I realise I need to reel back to the barrier bit of our our afternoon.
You can see the barrier from the station platform at Pontoon Dock. There are worse views. We were a bit puzzled by the hedges which at first sight suggested a maze, then waves, and provided some children with great hide and seek opportunities. It also made it feel quite private as we walked the length of it.
It turns out the waves are to remind us of the docks, but they also provide a micro climate which encourages a variety of plants and wildlife.
Now I’ll skip back to Woolwich. Beyond the market square there’s a busy road with vehicles of all types roaring along it, and an estate agent branch of a well known swanky firm. We were about to find out why. We had reached the Arsenal, the original home of the football team, now associated with north London, but born down in se18.
The military used to be in these buildings, but now they have been, as the increasingly heard phrase goes, repurposed. I should say it was shortly after entering this repurposed area that we met Ben for the first time. Or rather Celia did. I missed the moment but turned around from studying the statue of Nike to see she was playing a game of catch with a small boy with curly dark hair, a winning smile and a very inaccurate grasp of how catch is played. For those of you unfamiliar with the game, one person throws an object, often a ball, sometimes a bean bag, in this case a small plastic toy, to another person who catches it. When the thrower throws the object in an entirely different direction from the person who is in the catching role, the game loses some of its flow. I made a lucky catch when by some miracle Ben launched the toy in my direction, returned the toy to him, and we moved on.
As with the barrier park, what was striking was the feeling of space. The buildings are low, the ground between them well tended. Military space has become residential and leisure space. Work is going on for Crossrail, the Elizabeth Line making Woolwich to central London journey times impressively quick.
Our experience of being on the edge of a regeneration zone where Berkeley Homes is involved made us a tad cynical. For all Berkeley and the other developers trumpet the mantra of creating community, their goal is to make money. The communities they want to build are not the people already living in the area, but newcomers with money.
An area’s history is sanitised and repackaged in a golden nostalgic vision of the past. I can’t say it’s not seductive. But in our local area I have seen history boards that play fast and loose with neighbourhood boundaries, and where uncomfortable parts of the history are edited out. I imagine it’s the same in Woolwich.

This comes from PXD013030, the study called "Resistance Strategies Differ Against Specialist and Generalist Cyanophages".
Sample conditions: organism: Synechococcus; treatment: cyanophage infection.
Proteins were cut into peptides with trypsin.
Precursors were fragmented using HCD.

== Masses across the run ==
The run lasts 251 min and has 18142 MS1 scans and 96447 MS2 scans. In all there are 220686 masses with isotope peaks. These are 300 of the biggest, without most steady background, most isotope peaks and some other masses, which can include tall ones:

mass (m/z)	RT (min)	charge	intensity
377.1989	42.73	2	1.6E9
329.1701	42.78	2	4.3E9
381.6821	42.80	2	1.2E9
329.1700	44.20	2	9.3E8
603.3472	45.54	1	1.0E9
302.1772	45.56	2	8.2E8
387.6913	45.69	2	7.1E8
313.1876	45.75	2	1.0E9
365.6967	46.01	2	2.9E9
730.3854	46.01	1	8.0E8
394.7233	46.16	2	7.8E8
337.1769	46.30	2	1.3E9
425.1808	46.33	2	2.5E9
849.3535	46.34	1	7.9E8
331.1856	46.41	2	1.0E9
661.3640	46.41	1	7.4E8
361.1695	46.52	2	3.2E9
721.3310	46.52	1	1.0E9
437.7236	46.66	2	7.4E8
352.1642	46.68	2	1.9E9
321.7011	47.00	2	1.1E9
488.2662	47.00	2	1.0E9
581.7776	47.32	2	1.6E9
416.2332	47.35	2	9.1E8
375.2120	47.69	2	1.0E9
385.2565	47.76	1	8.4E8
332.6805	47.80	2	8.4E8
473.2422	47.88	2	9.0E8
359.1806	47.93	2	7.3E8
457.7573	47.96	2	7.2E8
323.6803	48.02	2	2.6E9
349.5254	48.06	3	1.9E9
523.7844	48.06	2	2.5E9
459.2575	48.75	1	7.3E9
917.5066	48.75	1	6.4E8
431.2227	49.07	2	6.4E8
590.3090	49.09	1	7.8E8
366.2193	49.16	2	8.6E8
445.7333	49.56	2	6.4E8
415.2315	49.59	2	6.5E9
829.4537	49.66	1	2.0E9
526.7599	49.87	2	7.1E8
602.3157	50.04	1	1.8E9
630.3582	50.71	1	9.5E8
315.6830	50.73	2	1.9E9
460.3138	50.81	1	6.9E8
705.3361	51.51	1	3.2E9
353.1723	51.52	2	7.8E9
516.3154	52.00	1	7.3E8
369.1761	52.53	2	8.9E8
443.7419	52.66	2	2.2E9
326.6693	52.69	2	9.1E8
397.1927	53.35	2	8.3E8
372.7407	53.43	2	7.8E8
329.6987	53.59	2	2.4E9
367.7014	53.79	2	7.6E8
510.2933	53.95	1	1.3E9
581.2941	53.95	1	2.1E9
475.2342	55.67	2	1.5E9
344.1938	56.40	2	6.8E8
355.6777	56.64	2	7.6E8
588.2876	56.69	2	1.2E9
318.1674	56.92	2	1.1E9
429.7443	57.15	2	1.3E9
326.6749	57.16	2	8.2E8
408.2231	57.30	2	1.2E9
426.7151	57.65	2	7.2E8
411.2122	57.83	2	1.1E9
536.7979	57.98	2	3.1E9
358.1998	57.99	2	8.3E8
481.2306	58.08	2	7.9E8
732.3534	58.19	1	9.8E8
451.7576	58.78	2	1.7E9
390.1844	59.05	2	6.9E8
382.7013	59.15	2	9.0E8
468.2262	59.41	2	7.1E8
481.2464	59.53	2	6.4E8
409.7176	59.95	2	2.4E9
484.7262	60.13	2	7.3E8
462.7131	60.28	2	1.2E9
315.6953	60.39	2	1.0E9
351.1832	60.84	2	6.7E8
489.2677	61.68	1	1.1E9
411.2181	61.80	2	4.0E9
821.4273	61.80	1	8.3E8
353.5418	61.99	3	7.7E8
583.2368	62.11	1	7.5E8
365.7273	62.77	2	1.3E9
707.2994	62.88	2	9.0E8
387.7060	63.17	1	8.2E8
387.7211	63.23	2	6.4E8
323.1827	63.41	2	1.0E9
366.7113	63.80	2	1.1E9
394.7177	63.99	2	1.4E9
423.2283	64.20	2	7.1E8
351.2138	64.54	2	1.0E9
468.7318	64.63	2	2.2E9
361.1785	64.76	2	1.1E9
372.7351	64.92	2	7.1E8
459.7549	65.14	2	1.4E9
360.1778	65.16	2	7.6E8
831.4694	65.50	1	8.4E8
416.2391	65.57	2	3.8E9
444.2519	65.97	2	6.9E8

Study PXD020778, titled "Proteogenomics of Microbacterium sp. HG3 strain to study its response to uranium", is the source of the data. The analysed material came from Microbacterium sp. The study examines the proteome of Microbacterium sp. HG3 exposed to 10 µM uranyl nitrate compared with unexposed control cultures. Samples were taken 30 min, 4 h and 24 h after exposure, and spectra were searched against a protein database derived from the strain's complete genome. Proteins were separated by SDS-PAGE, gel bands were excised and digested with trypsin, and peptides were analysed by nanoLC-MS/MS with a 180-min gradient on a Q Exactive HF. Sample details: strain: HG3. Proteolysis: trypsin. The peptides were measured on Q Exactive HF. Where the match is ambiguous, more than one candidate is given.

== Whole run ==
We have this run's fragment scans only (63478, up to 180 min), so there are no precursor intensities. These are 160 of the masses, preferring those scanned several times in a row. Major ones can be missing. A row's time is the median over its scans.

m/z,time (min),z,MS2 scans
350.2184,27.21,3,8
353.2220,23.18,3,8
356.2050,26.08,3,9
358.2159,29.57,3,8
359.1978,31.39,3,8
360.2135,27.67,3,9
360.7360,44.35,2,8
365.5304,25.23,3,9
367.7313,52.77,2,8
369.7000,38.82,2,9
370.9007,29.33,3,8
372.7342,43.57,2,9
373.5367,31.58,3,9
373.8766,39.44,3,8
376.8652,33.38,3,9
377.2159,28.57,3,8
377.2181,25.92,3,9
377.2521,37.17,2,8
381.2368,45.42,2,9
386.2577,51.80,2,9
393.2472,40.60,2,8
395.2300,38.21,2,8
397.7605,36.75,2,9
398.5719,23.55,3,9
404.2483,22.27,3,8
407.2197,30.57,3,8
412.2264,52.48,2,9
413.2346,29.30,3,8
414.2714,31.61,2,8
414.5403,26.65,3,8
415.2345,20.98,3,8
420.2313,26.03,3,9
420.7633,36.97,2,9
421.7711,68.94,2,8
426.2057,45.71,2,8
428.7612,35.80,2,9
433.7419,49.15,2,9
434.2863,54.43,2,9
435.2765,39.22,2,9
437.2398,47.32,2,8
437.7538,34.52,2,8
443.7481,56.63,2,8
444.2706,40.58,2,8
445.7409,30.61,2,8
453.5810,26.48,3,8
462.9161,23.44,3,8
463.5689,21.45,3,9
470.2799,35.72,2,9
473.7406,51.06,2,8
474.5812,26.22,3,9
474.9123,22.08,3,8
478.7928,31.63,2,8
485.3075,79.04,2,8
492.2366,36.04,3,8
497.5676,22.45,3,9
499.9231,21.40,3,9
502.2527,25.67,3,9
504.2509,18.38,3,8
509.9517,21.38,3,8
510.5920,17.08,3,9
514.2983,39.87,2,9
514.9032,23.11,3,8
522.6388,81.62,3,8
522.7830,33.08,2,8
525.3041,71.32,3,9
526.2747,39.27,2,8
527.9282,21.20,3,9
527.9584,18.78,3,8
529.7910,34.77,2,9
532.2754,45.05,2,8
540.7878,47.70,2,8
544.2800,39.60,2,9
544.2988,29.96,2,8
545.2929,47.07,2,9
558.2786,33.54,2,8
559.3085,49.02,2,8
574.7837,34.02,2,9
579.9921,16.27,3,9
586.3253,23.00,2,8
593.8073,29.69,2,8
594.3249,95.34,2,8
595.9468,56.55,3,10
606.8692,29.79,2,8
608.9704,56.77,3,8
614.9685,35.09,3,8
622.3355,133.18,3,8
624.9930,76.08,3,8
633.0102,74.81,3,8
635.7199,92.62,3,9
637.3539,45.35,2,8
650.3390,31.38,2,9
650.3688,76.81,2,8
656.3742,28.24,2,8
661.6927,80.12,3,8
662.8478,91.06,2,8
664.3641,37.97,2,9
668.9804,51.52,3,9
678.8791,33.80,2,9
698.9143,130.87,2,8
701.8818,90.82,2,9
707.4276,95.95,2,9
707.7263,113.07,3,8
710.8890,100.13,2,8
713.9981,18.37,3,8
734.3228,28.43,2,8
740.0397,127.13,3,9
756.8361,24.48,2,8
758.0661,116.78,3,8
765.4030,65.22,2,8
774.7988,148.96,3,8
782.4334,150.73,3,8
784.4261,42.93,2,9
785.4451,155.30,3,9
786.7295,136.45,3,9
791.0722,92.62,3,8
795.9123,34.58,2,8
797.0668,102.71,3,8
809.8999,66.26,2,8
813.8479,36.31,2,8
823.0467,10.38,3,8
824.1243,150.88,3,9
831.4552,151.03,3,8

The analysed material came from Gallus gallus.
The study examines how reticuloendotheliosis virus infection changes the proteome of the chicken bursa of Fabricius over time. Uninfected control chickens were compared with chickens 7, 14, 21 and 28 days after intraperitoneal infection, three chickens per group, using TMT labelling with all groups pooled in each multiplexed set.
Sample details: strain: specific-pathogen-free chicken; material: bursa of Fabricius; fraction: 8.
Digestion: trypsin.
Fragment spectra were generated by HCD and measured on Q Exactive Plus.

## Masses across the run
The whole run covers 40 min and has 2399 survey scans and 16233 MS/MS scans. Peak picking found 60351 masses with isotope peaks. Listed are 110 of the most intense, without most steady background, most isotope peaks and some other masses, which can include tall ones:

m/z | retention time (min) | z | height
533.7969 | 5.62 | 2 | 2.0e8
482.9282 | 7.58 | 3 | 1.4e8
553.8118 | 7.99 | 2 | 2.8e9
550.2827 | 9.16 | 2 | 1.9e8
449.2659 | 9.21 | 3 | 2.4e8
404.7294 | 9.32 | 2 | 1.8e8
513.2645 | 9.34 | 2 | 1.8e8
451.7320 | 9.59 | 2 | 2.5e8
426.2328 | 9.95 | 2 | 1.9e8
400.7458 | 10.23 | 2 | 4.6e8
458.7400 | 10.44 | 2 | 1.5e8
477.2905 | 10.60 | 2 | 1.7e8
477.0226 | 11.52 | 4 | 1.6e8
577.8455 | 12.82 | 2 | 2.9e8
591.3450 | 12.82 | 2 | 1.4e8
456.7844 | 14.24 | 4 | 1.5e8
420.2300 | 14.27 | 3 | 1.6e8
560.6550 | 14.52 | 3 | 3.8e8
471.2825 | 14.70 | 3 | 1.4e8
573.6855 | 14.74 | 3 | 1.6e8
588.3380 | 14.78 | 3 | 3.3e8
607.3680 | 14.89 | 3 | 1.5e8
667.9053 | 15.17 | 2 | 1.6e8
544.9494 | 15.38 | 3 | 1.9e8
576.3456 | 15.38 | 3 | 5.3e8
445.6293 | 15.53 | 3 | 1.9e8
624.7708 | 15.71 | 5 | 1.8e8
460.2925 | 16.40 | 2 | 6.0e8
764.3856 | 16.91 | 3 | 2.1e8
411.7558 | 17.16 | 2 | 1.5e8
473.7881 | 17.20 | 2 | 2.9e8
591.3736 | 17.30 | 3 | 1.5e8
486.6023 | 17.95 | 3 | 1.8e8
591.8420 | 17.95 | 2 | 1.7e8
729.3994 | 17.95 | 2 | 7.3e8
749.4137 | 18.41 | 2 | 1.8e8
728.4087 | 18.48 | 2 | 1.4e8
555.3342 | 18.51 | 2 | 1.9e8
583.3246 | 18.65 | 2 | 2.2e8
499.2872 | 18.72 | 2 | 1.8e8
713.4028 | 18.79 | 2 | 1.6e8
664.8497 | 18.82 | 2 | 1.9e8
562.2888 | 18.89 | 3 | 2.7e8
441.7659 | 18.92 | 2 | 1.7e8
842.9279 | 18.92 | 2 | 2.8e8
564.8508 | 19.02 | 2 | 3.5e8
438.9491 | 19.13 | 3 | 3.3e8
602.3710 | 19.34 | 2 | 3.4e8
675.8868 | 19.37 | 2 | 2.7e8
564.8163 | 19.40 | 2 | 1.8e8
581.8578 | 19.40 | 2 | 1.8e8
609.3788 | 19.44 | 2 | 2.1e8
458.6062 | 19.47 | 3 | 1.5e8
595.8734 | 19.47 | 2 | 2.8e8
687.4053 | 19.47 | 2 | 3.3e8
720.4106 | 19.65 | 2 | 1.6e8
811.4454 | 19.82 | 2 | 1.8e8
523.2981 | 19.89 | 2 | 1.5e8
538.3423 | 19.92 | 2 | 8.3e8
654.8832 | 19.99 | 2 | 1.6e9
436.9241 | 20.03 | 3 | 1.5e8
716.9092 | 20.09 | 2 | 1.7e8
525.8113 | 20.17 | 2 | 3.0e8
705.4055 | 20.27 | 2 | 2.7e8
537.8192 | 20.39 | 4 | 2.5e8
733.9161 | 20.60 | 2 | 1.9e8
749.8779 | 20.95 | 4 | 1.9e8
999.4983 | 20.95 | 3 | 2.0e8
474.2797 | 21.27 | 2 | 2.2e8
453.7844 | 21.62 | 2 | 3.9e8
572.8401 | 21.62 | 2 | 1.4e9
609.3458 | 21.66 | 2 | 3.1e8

Still, I began to think that MasterB and I could quite happily relocate, and Celia very generously said she’d allow me to live in Woolwich.
Among the older buildings are new blocks of flats. But it was this building which inspired our first real surge of property envy.
Later we learned the service charges are £5,500 pa. I currently pay £1,000 in service charges.
The museum has closed and is to relocate. It occupied an enviably large space, no doubt now destined to become flats. This underlines one f the conflicts of regeneration, where conservation and archives collide with profit. It’s the ideal place to have a museum telling the story of the area’s past, but the economic argument wins each time because we place a higher value on money than we do on education.
I am very doubtful about giving the responsibility for telling history into the hands of people whose prime motivation is to make money from it. Inconvenient truths can be lost very quickly.
We peered through the windows into the empty spaces beyond. It reminds both of us of the naval dockyard at Chatham. Who knows if that might yet be turned into desirable homes.
Naturally there is some public art, and a fair amount of ordinance lying about, now less defensive than ornamental. Children climbed on cannons.
The river at Woolwich has not been embanked in the same way it has in central London, so it is wider, calmer, and the meanders are clearer. It was strikingingly beautiful.
Fingerposts indicate routes for exploration.
A guard room has become a restaurant and bar.
We walked beside the river, watching Thames Clippers come and go,
and after some confusion realised we were looking at the Woolwich Ferry. One of the ferries is named after Ben Woollacott, a waterman who drowned a few years ago when he was still in his twenties. The other is the Dame Vera Lynn. This, for some reason, tickled me. Celia emailed me later to tell me Dame Vera was born in East Ham.
At frequent intervals there were small structures like single seats for people to sit on and admire the view. I fancifully imagined they were there for amateur watercolourists. Celia sat on one, put her feet through the railings and leant on the top rail. But somehow we doubted this was their purpose. Maybe there ought to be lifebuoys in them.
A little while later we found the correct answer.
It’s quite something when even barbed wire looks beautiful.
It was time to retrace our steps and see what the main street had to offer.
To be continued.